Trash and floatables
As concern about the impact of stormwater increase, manufactured treatment devices are being challenged to treat more than just sediment. One particular category of concern is floatables, including trash and oil. Data for the effectiveness of manufactured treatment devices (MTDs) at removing these pollutants is scarce compared to sediment data, in part because of the relative complexity of working with these materials.
Testing with oil has three significant problems:
- The mess
- Oil is difficult to clean out of laboratory equipment, significantly increasing the time and cost required for testing
- Sampling & analysis
- Oil is difficult to sample properly, it tends to stick to jars. It is also relatively difficult to analyze. There is a hexane extraction method that is simple and effective but it has fallen out of favour due to the solvent requirement.
- Filtering oil at high flow rates is difficult and expensive and leads to disposal issues for the spent filters. However if a filter is not used then the water will have to be discharged in a single pass and this could lead to permit violations.
Testing with trash has four significant problems:
- What is trash?
- Since it is impossible to define ‘real trash’ in an accurate, reproducible way, and reproducibility is the main advantage of lab testing, it is necessary to decide on a simulated trash recipe
- A device with a screen with opening smaller than the trash will capture everything so a removal test should address other performance parameters.
- There are multiple trash capture mechanisms so a single test might not be appropriate
- Some trash removal devices are designed for very high flows, which cannot be easily achieved in a lab
Fortunately for end users interested in seeing test results for floatables, these problems can be overcome. In fact there is already a protocol for testing oil removal and there is a protocol underdevelopment, by the Stormwater Equipment Manufacturers Association (SWEMA), for trash removal testing.
The floatables protocol is section 5.0 of the Procedure for Laboratory Testing of Oil Grit Separator protocol developed by the Toronto Region Conservation Authority (TRCA) for the Canadian Environmental Technology Verification (ETV) program. It can be found on the website, www.etvcanada.org, under the tabs Resources->Protocols and Procedures->Other). It uses a specific type of plastic bead to get around the problem of oil mess and sampling. The beads are reusable so disposal is not an issue. The basic elements of the protocol meet the requirements of ISO 14034 in terms of reproducibility and data quality.
The weakness of the protocol is that the beads are not cohesive in the way that oil is so the test is probably conservative in terms of how easy it is to separate already collected beads. On the other hand, the beads are a fixed size and relatively large so they will not be captured in a representative way. This makes the method best suited to oil retention testing and not oil capture testing.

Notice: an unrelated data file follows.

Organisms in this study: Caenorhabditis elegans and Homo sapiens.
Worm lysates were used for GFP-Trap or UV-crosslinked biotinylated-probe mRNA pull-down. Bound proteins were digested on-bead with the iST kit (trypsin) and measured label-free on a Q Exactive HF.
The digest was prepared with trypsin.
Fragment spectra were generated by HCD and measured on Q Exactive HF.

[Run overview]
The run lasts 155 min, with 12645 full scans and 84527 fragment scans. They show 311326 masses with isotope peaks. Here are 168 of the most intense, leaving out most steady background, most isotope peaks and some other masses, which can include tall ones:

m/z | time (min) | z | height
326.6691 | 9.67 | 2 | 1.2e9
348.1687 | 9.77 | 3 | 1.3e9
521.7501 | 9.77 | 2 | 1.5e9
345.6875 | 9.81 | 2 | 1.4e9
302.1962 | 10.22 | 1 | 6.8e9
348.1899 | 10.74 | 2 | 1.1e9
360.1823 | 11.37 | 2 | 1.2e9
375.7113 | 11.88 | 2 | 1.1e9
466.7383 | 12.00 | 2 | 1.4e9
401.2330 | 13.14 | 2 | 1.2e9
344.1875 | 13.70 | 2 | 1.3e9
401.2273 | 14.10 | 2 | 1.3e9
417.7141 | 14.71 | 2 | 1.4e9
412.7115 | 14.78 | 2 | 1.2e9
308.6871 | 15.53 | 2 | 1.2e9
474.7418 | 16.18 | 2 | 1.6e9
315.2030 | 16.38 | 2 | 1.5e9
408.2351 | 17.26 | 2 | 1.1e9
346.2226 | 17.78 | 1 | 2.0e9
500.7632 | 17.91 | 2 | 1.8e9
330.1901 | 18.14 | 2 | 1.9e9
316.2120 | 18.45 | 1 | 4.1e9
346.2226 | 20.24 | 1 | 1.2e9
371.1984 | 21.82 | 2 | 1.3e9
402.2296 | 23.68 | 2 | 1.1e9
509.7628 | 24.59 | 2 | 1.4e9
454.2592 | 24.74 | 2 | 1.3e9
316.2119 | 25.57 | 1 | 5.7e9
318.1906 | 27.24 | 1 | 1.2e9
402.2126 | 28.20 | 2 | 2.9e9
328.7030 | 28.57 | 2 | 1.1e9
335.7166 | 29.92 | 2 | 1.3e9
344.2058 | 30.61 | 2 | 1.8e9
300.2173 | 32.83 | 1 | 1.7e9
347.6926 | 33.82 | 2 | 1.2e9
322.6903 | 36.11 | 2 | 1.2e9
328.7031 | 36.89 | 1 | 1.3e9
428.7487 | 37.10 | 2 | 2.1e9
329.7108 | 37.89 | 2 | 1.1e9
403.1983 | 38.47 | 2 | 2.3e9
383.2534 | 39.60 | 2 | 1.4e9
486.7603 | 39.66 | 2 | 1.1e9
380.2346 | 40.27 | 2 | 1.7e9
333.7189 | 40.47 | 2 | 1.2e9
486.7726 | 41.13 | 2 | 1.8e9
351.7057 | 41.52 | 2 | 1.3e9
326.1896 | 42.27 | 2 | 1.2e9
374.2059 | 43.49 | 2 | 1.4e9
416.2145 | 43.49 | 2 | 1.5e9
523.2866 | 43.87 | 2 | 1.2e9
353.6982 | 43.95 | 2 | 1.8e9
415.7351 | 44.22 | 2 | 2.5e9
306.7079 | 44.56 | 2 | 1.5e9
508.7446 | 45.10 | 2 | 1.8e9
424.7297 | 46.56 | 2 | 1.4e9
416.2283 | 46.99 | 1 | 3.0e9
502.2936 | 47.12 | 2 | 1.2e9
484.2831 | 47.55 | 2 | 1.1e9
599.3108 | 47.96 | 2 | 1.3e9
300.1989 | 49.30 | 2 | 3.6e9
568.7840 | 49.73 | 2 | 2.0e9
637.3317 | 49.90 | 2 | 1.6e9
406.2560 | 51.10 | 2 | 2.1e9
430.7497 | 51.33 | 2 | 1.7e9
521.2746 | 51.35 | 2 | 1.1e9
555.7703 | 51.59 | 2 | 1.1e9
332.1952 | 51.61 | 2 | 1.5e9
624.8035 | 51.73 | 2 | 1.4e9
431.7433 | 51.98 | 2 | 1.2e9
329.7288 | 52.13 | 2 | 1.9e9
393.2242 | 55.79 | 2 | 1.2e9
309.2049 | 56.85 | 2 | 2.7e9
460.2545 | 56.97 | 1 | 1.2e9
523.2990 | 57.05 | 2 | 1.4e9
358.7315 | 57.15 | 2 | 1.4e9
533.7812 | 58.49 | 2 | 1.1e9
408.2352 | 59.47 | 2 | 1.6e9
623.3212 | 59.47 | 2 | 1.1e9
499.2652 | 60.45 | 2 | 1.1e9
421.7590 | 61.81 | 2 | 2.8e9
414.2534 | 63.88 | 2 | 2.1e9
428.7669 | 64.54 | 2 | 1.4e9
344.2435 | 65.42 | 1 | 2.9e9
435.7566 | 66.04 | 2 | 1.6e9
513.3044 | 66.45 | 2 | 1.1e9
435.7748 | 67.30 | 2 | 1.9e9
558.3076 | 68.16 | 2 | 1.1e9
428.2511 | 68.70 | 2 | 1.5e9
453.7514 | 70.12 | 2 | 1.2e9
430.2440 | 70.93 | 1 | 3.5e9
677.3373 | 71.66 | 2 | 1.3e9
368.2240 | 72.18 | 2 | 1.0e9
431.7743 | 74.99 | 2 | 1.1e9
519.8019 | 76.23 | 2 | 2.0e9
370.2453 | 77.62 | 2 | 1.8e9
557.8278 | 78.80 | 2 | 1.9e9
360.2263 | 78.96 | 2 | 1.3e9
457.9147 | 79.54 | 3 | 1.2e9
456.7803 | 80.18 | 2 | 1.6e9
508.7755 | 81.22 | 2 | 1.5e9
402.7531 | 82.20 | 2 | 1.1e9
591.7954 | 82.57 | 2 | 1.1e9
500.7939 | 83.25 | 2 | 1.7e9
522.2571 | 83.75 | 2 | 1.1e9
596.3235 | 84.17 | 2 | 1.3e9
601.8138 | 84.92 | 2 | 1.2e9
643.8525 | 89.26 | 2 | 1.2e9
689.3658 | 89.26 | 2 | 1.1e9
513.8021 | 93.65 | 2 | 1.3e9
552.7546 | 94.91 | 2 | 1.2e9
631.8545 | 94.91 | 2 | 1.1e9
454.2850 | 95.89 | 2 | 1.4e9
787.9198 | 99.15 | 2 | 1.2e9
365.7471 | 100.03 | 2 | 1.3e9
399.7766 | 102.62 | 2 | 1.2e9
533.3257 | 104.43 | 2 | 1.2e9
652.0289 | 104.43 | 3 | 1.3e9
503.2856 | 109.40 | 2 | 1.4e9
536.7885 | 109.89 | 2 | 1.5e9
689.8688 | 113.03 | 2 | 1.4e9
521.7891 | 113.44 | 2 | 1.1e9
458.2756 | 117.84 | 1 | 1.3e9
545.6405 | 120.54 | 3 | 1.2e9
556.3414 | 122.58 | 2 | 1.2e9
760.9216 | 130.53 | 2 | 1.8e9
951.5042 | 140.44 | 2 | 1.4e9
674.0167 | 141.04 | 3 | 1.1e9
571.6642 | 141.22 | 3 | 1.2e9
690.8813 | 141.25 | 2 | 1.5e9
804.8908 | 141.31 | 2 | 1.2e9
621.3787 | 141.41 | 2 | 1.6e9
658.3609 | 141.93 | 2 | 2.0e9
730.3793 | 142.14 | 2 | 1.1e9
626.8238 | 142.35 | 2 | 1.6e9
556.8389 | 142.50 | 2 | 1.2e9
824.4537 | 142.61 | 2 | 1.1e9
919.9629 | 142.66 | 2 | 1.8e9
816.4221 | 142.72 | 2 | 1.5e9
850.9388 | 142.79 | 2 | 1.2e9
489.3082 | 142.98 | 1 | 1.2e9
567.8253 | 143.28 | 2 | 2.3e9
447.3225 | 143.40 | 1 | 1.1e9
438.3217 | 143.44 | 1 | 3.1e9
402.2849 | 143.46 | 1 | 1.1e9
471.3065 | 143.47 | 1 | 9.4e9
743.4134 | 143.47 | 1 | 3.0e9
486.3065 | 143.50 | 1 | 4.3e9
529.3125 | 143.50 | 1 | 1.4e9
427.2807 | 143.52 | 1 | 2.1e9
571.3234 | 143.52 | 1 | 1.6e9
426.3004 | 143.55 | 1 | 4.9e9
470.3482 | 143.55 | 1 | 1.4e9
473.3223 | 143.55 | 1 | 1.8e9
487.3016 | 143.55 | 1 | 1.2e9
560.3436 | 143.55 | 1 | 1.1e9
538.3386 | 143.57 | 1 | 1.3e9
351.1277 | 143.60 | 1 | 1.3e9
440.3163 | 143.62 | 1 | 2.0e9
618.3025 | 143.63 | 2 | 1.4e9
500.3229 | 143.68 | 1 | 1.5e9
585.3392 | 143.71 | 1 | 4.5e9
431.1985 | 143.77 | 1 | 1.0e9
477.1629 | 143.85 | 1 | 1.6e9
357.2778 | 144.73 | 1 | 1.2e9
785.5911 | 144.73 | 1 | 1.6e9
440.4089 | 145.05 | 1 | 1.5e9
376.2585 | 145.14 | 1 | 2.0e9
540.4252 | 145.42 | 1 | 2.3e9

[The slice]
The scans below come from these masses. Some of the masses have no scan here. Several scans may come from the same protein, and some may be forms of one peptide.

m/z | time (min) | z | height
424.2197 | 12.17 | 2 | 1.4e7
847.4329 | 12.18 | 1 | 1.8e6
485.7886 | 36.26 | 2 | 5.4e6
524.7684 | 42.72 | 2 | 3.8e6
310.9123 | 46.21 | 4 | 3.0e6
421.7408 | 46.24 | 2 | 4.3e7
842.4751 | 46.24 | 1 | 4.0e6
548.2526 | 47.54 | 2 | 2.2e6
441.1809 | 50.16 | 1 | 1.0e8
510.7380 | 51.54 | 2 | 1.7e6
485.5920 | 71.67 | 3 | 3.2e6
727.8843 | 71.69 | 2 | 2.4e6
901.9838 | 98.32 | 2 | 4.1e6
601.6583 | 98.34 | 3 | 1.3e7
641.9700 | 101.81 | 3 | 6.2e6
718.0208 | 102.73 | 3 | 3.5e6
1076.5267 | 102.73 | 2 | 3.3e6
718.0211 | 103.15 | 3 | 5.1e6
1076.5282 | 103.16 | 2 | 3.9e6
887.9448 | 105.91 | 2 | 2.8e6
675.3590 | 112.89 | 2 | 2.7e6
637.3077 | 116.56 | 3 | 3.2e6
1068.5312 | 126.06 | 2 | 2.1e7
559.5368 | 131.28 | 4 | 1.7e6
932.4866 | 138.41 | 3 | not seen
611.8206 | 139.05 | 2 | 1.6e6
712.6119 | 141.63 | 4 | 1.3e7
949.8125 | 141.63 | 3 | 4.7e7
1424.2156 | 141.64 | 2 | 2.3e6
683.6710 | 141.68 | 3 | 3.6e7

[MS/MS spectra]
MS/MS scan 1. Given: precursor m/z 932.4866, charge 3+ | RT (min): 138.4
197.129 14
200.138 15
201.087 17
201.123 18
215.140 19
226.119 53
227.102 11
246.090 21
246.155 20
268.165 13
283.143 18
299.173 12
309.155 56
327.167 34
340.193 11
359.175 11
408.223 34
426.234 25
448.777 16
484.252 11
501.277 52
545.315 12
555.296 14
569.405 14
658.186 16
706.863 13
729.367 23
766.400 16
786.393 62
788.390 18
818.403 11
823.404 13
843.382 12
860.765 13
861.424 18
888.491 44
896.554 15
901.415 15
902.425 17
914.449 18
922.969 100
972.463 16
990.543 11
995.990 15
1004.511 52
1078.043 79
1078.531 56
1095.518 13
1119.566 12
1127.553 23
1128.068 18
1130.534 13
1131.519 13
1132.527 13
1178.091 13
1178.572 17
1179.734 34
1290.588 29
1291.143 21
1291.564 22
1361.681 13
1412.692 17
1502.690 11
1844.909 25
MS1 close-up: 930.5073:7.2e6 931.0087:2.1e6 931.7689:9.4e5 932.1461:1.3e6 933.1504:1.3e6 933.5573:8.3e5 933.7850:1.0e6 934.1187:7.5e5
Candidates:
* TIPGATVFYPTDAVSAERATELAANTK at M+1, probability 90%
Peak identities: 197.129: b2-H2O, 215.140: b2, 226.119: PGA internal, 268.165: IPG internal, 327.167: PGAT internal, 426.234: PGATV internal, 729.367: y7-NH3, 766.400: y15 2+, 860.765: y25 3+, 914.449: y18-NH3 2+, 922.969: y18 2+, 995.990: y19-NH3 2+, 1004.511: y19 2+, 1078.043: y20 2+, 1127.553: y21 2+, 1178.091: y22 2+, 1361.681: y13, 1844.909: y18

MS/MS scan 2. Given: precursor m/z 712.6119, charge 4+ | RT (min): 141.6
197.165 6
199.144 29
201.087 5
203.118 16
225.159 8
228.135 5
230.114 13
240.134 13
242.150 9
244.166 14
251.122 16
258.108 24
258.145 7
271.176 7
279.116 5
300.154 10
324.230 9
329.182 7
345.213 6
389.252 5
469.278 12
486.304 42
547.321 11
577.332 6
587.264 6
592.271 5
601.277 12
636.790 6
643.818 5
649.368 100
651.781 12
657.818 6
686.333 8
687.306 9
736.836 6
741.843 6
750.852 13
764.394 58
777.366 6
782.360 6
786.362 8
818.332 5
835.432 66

The trash protocol is still in draft form but it does address all four issues. The most important element is the trash recipe, which is derived from the recipe found in the CalTrans report CTSW-RT-05-073-18-1. Information from this report was combined with other reports that were published around the same time to produce a trash recipe based on mass, as opposed to the volume based recipe in CTSW-RT-05-073-18-1. Mass is much easier to measure, since several of the elements are essentially two dimensional which makes accurately defining their volume is a challenge.
Trash is defined as objects larger than 5 mm so a removal test for a device with a screen with openings smaller than 5 mm is known in advance. In order to make the test more useful for all devices it tests for capacity as well as capture. It also tests for headloss as a function of trash accumulation and for the effect of blinding of the screen, if there is one.
Devices that can capture trash may have very different modes of action. For example, many oil grit separators will capture trash behind a weir without any screen. Sediment filters are much like screens but significantly finer. These devices are not purpose built for trash removal so they will have flow or retention limitations that are different from a trash screen or net. One solution would be multiple protocols, which is the case for sediment removal devices, and that could end up being required but for now a single protocol is proposed.
Finally, the issue of very high flows is addressed by allowing the testing of a section of the screen and scaling based on surface area and flux. A screen is an easy system to model.